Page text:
I imagine some of that 1% paid to see her in Greenwich. Are they ok with her plan? Maybe she laid it out in greater detail during the dinner? I’ll never know.
Unlike the Trump event, there were no vulgar t-shirts or pins — or chants of the same, from the crowd or candidate.
The arena was much larger, but it was closed off to nearly the same size as the SHU Pitt Center. Both events were hot, but nothing beats the Trump rally heat.
Hillary’s event had a live, local coffee shop-type band. They played mellow songs like “Breakfast at Tiffany’s,” then funk like “Superstition” and “ABC.” They did not repeat anything.
The Trump rally blasted mostly the Rolling Stones (who asked him to stop using their songs) and Elton John’s “Funeral for a Friend” (an odd choice). His playlist repeated 3 times, and the crowd noticed. He also had an opera tune in the mix.
The crowds were almost equal in size — about 5,000. The demographics were again very similar — a bit younger in Scranton, predominantly white, but with more outward signs of diversity (buttons, pins, hats for various causes).
Much of the same speeches from both sides were snippets from the primaries. The Scranton one had a bit of hometown flavor, because of Hillary’s and Joe Biden’s roots there. Both told funny anecdotes.
Biden was a dynamic speaker. He made his speech feel personal, like your uncle was telling you something important. He also gave direct facts and statistics about consequences of things like dismantling NATO. He said he was off to Kosovo immediately after the rally, to assure them of America’s support.
I thought the talk in Scranton would be more about factory workers and old mills. Not at all. There was no relishing in the past for the American worker, which is the sense I got from Trump’s speech.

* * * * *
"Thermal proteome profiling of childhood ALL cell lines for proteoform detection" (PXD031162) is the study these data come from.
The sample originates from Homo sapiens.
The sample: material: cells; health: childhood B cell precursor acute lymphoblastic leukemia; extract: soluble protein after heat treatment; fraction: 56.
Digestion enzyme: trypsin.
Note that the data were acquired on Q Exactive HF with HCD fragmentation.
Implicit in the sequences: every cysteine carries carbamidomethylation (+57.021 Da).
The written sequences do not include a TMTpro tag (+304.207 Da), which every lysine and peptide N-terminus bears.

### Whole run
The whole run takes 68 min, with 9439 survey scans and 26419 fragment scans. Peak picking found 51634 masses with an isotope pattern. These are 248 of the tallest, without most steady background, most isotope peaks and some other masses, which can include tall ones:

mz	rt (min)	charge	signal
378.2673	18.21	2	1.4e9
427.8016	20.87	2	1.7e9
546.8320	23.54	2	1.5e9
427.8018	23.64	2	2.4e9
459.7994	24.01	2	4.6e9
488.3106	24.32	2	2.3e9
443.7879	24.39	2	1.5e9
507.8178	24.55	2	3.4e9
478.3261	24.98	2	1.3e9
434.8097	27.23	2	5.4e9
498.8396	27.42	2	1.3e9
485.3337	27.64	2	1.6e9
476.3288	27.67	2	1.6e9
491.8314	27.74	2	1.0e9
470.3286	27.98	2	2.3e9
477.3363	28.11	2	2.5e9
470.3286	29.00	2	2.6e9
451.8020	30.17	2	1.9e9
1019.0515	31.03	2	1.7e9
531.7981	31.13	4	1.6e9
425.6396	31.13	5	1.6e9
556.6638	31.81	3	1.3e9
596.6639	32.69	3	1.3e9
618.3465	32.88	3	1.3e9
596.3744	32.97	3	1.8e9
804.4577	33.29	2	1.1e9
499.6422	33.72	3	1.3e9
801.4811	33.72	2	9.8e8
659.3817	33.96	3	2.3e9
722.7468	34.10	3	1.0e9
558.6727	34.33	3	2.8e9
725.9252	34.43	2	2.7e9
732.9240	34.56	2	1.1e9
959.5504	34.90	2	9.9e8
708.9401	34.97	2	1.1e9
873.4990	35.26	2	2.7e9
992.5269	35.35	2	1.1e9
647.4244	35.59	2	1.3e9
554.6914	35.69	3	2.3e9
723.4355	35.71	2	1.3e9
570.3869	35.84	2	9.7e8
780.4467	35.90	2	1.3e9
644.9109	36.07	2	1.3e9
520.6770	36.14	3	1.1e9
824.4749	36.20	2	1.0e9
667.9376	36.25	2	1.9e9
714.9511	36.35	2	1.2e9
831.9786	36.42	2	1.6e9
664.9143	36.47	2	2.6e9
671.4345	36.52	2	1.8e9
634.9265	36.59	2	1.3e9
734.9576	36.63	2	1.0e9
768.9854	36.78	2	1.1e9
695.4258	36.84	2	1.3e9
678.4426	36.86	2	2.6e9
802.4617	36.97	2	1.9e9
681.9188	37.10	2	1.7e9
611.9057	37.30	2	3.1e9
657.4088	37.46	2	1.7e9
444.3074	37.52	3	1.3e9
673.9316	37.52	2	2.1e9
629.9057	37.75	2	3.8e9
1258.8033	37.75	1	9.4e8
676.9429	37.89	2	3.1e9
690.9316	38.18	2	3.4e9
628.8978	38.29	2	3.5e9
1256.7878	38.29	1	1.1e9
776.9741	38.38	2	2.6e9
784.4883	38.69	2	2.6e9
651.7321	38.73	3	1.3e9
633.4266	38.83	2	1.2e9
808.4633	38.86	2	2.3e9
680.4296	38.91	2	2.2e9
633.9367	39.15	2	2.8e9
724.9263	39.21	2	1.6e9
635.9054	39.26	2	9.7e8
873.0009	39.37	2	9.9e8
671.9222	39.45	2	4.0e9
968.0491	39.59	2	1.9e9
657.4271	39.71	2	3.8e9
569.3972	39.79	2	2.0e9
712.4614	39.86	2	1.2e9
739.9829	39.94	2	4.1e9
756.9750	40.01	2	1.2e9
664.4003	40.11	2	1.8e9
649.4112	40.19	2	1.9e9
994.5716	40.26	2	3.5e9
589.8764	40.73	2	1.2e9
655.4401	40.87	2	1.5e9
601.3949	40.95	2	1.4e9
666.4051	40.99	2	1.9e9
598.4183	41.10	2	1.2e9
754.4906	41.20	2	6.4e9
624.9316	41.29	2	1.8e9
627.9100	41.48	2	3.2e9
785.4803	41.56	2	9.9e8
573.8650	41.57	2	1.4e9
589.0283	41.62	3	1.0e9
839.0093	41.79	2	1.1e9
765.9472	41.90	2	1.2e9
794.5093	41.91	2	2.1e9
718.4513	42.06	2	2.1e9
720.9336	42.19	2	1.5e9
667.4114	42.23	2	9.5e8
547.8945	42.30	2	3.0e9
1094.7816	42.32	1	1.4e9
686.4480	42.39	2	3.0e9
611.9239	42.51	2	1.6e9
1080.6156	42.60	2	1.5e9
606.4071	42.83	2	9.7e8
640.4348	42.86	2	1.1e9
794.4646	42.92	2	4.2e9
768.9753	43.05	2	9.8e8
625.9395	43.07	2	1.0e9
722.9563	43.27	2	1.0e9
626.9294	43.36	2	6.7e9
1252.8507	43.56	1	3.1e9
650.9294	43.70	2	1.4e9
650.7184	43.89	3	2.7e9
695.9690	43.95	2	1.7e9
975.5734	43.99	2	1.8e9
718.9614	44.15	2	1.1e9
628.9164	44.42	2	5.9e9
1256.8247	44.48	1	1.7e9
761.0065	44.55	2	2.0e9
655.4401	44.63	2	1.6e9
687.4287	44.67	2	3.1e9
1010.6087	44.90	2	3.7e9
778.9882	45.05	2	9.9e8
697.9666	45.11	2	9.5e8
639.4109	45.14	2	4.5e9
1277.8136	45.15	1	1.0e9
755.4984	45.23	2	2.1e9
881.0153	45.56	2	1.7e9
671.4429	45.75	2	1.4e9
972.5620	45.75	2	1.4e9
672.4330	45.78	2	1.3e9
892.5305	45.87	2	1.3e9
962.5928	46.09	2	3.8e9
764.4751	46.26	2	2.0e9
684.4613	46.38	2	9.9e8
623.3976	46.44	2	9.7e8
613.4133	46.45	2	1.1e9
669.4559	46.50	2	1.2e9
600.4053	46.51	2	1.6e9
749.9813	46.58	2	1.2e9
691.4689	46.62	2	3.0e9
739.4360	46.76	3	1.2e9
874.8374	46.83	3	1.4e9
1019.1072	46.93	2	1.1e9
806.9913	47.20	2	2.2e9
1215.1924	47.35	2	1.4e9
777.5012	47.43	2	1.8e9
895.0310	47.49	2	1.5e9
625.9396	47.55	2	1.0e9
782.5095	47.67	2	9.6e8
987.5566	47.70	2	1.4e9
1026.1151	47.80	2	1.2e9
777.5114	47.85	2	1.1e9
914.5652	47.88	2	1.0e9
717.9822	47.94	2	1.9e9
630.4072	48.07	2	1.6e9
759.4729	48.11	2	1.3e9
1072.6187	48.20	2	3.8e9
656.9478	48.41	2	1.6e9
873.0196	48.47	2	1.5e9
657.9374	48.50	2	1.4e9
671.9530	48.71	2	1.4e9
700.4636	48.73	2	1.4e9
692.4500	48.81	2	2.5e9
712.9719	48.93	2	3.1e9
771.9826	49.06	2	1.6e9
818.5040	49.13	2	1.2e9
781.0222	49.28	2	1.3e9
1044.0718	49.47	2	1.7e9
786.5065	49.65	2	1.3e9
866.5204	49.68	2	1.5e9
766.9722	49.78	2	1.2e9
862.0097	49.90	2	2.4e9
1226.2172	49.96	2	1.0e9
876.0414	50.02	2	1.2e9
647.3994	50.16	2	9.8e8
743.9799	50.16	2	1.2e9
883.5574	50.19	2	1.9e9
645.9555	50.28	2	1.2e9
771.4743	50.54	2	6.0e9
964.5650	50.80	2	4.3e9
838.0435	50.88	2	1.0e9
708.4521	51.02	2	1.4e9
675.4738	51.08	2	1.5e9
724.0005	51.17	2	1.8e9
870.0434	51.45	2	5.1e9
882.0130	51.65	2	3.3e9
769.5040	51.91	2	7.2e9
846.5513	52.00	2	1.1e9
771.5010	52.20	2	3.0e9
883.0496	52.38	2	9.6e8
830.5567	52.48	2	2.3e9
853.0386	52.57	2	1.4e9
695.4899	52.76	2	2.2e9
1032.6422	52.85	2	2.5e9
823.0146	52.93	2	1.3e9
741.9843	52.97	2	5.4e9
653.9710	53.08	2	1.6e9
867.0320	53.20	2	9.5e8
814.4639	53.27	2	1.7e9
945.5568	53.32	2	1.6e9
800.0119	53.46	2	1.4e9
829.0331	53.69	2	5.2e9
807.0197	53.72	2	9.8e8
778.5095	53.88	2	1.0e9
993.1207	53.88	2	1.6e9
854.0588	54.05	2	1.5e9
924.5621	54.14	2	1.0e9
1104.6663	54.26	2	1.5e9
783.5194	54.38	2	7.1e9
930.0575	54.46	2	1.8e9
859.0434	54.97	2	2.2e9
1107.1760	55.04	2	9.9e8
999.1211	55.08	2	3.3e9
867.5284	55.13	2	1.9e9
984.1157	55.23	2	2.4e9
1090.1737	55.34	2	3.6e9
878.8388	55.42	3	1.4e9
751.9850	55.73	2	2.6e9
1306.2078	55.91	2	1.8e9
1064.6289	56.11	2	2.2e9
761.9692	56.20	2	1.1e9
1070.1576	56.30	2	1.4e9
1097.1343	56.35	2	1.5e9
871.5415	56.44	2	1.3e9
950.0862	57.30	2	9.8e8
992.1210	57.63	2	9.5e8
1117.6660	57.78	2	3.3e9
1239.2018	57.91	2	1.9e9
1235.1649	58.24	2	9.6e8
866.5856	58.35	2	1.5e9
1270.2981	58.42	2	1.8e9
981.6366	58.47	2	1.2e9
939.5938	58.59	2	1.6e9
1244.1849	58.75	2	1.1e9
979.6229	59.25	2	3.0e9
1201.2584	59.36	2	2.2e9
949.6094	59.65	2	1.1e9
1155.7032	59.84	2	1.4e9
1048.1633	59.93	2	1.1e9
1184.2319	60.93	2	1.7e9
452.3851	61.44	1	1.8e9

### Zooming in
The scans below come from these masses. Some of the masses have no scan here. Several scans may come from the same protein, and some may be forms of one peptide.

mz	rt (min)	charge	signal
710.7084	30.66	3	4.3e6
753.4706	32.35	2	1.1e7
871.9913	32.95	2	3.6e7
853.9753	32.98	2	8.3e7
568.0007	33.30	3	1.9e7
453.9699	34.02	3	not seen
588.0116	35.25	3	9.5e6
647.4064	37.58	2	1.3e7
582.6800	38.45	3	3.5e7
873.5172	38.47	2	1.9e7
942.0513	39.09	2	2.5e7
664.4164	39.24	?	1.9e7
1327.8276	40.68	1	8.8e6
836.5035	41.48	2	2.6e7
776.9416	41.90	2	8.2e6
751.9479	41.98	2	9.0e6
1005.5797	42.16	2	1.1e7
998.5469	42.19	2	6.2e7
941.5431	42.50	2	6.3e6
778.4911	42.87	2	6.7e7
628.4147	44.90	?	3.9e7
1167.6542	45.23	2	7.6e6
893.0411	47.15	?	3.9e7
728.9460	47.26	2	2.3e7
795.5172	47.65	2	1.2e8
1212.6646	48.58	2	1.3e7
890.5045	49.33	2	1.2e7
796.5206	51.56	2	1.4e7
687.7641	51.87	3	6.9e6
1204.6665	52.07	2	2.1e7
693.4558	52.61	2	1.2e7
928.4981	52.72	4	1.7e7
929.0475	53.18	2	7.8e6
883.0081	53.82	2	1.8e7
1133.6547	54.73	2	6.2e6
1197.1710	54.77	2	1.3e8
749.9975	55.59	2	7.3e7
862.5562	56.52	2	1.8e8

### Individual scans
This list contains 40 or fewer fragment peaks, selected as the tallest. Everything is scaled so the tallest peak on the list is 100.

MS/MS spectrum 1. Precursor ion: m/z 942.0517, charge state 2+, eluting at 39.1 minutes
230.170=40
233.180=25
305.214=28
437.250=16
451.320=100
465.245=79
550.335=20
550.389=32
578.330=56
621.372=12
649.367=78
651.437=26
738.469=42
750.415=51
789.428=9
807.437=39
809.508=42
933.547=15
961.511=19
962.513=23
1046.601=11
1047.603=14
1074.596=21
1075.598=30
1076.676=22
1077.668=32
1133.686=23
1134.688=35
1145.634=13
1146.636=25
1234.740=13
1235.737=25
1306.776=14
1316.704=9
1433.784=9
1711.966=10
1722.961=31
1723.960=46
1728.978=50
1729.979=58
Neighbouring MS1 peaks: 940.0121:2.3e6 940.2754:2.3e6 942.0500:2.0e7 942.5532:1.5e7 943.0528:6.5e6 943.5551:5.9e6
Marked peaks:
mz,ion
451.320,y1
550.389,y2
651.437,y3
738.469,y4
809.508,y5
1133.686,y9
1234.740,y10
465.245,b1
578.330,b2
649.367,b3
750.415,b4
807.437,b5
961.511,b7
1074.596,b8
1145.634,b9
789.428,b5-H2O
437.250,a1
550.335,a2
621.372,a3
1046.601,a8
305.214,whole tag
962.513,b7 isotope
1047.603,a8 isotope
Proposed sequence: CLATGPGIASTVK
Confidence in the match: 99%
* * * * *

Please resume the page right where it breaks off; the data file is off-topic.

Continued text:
Hillary outlined her agenda at a high level. There was no badgering of the press, no name calling, and no Democratic version of “Lock her up!” She did wonder if Trump will ever release his tax returns.
Both Clinton and Biden came to the front row, and worked the crowd for a very long time. I was amazed at how close I could get. I believe Trump left as soon as he was finished, but I couldn’t see that side of the stage so I don’t know for sure.
After the event, I walked over to Sonic to get something to eat. I met an 83-year-old Korean War vet named Daniel. He had been undecided, but will now vote for Hillary.
JP Vellotti’s new friend, a Korean War veteran named Daniel.
I bought him lunch, thanked him for serving our country decades before I was born. And then it was back on I-80, to Westport. Without a limo.
Hillary Clinton and Joe Biden leave Scranton. (Photos/JP Vellotti)
Marc Lasry — the billionaire hedge fund manager/Milwaukee Bucks co-owner — is a noted Hillary Clinton fan. Just 3 months ago, the prodigious fundraiser opened his Beachside Avenue home for an event featuring the Democratic presidential candidate’s husband, a guy named Bill.
Last night, Lasry talked up Clinton’s candidacy with PBS interviewer Charlie Rose.
Alert “06880” reader JP Vellotti watched his fellow Westporter with interest.
But one subject did not come up.
“I wonder what Lasry thinks of her line promising to make the ultra-rich pay their fair share of taxes,” Vellotti says.
Mark Lasry and Charlie Rose talk about Hillary Clinton. (Screenshot/JP Vellotti)